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What Is the Epicardium?

The epicardium is a layer of muscle on the heart.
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  • Written By: Carol Francois
  • Edited By: Heather Bailey
  • Last Modified Date: 03 September 2014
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The epicardium is a layer of muscle located on the outside of the heart. A continuous piece of muscle, this tissue performs a protective role, helping hold the other muscles close together. The heart is responsible for pumping blood through the blood vessels, causing it to circulate throughout the body.

The heart is comprised completely of cardiac muscle and is found in all vertebrates. The heart must be functioning for the animal to live. The epicardium is considered to be an involuntary muscle. This means the muscle contracts and releases based on automated signals from the brain.

Several mechanical devices have been invented to mimic the function of the heart muscles. These artificial heart machines are used to keep the blood oxygenated and moving through the body during heart surgery, or in situations where the person has suffered catastrophic injuries. The machine requires significant power and puts a great deal of strain on the patient's body. As a result, it is only used in emergency situations.

The epicardium cannot be separated from the other heart muscles, but it can be stimulated by electronic pulses to change the rhythm of the heart. This type of device is usually implanted into the patient, and is used when the heart is unable to sustain a consistent rhythm or is prone to skipping a beat. The use of implants and other devices to sustain life grew significantly after success with pacemakers, which are used to control the muscular contractions of the epicardium muscles.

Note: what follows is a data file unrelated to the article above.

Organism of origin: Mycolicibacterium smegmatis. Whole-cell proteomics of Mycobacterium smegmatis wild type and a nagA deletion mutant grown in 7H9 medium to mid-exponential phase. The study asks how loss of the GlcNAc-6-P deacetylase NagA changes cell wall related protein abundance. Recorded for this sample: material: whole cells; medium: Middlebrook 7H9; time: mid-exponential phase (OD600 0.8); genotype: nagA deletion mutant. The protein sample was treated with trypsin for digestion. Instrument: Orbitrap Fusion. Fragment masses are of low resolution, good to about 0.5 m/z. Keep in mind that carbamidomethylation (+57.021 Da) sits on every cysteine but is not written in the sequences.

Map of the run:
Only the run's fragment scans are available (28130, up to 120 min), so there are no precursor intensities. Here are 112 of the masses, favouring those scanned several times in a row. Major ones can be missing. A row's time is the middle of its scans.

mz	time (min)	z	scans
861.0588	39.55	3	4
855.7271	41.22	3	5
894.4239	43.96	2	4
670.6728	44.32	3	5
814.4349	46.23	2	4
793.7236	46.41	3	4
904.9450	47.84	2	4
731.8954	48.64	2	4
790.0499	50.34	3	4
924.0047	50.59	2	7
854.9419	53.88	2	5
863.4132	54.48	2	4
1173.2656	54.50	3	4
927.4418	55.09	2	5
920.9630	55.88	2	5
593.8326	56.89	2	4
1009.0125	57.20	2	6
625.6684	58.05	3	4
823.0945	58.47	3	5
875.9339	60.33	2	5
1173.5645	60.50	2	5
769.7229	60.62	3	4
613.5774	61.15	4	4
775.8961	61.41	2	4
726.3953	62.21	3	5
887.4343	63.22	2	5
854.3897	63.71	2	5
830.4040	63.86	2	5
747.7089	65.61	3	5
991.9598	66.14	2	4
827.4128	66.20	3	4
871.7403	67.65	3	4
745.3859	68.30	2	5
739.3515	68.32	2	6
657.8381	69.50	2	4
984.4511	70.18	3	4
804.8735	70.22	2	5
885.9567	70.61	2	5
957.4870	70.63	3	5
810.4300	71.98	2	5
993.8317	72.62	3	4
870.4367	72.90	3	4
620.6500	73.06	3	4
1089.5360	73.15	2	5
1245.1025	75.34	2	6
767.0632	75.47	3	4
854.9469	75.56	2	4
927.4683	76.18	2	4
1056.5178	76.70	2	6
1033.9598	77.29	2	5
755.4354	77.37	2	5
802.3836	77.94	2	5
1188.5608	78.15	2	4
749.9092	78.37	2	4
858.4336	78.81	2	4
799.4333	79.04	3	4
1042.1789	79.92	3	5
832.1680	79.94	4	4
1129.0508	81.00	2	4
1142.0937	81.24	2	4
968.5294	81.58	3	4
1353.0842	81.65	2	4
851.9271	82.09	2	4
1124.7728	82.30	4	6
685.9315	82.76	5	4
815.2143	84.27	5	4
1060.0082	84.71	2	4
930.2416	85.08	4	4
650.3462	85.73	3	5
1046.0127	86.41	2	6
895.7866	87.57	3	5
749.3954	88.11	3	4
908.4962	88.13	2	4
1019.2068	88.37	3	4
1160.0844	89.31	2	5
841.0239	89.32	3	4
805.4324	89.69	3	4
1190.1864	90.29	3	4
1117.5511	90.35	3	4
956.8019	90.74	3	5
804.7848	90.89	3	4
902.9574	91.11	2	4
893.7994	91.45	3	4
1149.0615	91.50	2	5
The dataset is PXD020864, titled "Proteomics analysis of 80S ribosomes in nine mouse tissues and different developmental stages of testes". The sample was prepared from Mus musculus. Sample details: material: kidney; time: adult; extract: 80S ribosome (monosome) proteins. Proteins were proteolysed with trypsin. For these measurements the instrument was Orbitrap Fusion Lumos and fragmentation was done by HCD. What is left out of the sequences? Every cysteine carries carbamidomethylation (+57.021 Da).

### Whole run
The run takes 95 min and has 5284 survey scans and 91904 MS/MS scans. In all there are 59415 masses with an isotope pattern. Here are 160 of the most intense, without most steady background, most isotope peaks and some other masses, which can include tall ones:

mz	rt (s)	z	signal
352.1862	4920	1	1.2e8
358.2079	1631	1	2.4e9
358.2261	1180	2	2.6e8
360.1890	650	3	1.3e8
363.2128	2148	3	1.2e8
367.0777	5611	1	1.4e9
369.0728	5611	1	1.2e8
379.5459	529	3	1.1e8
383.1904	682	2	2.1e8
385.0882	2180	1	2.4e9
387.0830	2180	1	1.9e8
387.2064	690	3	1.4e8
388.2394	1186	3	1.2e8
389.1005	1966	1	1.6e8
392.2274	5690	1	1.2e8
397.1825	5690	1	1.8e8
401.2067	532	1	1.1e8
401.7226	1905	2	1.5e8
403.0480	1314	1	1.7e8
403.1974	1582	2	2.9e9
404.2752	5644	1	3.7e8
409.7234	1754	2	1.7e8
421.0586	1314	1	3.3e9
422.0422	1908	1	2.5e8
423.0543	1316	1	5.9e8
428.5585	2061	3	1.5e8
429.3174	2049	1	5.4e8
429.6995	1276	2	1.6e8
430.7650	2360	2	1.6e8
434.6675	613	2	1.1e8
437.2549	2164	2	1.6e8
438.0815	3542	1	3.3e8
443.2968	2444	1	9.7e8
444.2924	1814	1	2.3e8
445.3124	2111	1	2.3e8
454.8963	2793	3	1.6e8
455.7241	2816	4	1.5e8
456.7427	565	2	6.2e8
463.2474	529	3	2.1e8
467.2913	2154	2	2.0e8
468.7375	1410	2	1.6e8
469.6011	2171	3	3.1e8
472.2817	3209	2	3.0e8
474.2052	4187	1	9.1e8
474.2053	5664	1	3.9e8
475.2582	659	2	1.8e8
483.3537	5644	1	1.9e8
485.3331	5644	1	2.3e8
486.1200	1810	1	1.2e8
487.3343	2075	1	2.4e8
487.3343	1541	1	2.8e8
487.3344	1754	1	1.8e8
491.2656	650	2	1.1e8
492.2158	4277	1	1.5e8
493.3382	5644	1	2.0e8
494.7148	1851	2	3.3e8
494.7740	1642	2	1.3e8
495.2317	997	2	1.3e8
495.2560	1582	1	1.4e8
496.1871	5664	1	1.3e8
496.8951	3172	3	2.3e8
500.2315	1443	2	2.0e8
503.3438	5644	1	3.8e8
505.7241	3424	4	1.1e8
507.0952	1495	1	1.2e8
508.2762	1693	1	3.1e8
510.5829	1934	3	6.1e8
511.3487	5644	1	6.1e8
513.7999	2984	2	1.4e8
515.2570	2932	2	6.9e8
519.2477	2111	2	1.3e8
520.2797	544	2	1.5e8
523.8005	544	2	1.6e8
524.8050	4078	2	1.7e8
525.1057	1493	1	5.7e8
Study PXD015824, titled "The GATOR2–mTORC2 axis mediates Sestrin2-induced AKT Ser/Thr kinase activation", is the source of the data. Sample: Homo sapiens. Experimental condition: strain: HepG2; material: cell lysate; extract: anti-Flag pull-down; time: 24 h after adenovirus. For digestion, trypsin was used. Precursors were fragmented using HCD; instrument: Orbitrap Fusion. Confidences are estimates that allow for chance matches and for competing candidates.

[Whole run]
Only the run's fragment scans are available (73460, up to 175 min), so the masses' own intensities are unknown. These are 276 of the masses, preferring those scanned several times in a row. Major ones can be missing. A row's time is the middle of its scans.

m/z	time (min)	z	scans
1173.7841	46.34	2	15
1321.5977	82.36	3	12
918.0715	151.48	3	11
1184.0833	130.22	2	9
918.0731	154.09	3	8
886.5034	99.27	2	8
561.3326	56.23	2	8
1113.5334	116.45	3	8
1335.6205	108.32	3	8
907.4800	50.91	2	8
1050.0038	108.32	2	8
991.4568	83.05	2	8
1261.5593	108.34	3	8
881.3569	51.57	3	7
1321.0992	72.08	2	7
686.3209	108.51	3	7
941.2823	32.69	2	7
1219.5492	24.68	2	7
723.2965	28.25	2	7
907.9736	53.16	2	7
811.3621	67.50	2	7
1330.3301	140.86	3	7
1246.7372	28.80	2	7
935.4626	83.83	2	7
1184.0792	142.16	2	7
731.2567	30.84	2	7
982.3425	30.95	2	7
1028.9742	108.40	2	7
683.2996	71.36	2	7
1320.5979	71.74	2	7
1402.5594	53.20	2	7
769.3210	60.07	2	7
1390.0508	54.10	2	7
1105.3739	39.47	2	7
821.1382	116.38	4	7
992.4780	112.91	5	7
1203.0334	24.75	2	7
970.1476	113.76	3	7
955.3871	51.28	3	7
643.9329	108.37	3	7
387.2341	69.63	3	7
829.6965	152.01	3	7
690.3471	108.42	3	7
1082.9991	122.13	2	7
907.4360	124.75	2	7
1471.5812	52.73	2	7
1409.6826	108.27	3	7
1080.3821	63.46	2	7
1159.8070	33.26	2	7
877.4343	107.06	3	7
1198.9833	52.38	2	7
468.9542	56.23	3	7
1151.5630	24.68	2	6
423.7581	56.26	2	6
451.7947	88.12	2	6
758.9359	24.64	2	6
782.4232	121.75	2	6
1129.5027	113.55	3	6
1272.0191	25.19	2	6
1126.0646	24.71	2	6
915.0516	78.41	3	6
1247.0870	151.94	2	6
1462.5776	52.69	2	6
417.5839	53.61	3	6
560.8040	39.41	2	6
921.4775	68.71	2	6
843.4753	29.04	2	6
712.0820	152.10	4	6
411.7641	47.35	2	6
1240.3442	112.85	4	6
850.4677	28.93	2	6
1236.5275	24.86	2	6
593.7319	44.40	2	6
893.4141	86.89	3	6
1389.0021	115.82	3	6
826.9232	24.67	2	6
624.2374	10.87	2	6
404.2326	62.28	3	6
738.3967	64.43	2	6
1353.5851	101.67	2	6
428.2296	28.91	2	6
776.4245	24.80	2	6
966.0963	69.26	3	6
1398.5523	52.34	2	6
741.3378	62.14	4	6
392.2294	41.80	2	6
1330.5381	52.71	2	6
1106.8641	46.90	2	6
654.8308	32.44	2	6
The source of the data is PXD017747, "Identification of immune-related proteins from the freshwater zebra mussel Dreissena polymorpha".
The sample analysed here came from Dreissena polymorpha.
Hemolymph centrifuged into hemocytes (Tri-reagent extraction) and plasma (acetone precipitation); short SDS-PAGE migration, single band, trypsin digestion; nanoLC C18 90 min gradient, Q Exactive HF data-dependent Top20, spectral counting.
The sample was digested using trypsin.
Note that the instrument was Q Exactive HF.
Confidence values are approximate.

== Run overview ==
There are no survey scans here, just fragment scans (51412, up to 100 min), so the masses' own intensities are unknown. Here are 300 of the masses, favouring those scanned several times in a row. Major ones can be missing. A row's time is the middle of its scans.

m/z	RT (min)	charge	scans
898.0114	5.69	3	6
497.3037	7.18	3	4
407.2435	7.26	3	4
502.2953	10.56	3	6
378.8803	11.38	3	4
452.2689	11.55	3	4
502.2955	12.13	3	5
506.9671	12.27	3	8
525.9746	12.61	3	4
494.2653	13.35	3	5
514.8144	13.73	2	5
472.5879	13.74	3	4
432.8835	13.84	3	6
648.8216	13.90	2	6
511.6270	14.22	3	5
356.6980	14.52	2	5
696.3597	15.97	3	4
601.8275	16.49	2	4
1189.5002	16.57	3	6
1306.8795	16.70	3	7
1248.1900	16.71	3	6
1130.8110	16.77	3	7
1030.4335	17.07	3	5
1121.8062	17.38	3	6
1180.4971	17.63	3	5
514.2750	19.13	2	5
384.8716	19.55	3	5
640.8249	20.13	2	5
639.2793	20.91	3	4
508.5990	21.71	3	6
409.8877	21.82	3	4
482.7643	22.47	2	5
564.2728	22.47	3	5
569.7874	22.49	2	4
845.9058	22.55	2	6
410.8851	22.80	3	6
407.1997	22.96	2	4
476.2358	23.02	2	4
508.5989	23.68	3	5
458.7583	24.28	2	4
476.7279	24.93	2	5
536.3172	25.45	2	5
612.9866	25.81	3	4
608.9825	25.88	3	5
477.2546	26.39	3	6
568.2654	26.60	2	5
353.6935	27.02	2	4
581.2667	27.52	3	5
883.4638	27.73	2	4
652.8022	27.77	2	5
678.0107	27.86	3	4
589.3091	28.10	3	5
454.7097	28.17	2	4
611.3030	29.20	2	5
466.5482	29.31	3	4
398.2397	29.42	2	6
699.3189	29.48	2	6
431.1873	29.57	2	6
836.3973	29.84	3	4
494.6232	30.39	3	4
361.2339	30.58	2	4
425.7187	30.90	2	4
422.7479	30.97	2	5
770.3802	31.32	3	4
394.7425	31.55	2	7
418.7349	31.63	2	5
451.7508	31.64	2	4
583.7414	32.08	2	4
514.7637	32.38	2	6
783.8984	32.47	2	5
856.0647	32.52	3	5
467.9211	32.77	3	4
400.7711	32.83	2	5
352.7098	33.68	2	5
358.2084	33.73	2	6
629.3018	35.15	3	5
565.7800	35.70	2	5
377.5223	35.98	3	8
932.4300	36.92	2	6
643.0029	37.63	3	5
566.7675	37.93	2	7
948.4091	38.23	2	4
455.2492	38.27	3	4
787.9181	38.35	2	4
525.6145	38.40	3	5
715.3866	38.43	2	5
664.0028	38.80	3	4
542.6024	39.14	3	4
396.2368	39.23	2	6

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The most serious risk to the heart muscle is obesity. The buildup of fatty deposits on the heart muscles contributes directly to heart attacks, which are one of the leading causes of natural death among adults. A diet rich is fruits, vegetables, and whole grains significantly reduces the buildup of fat in the heart. Add a regular exercise routine to keep the heart muscle strong, and the risk is even lower.

Replacing the entire heart muscle is called a heart transplant, and is a very dangerous surgery, performed only when absolutely necessary. The heart must be donated from someone of similar blood type, height and weight who has passed away from a non-heart-related trauma. The list of people in need of a heart transplant exceeds the number of hearts available. People often pass away from heart disease or related complications while waiting for a suitable heart to become available.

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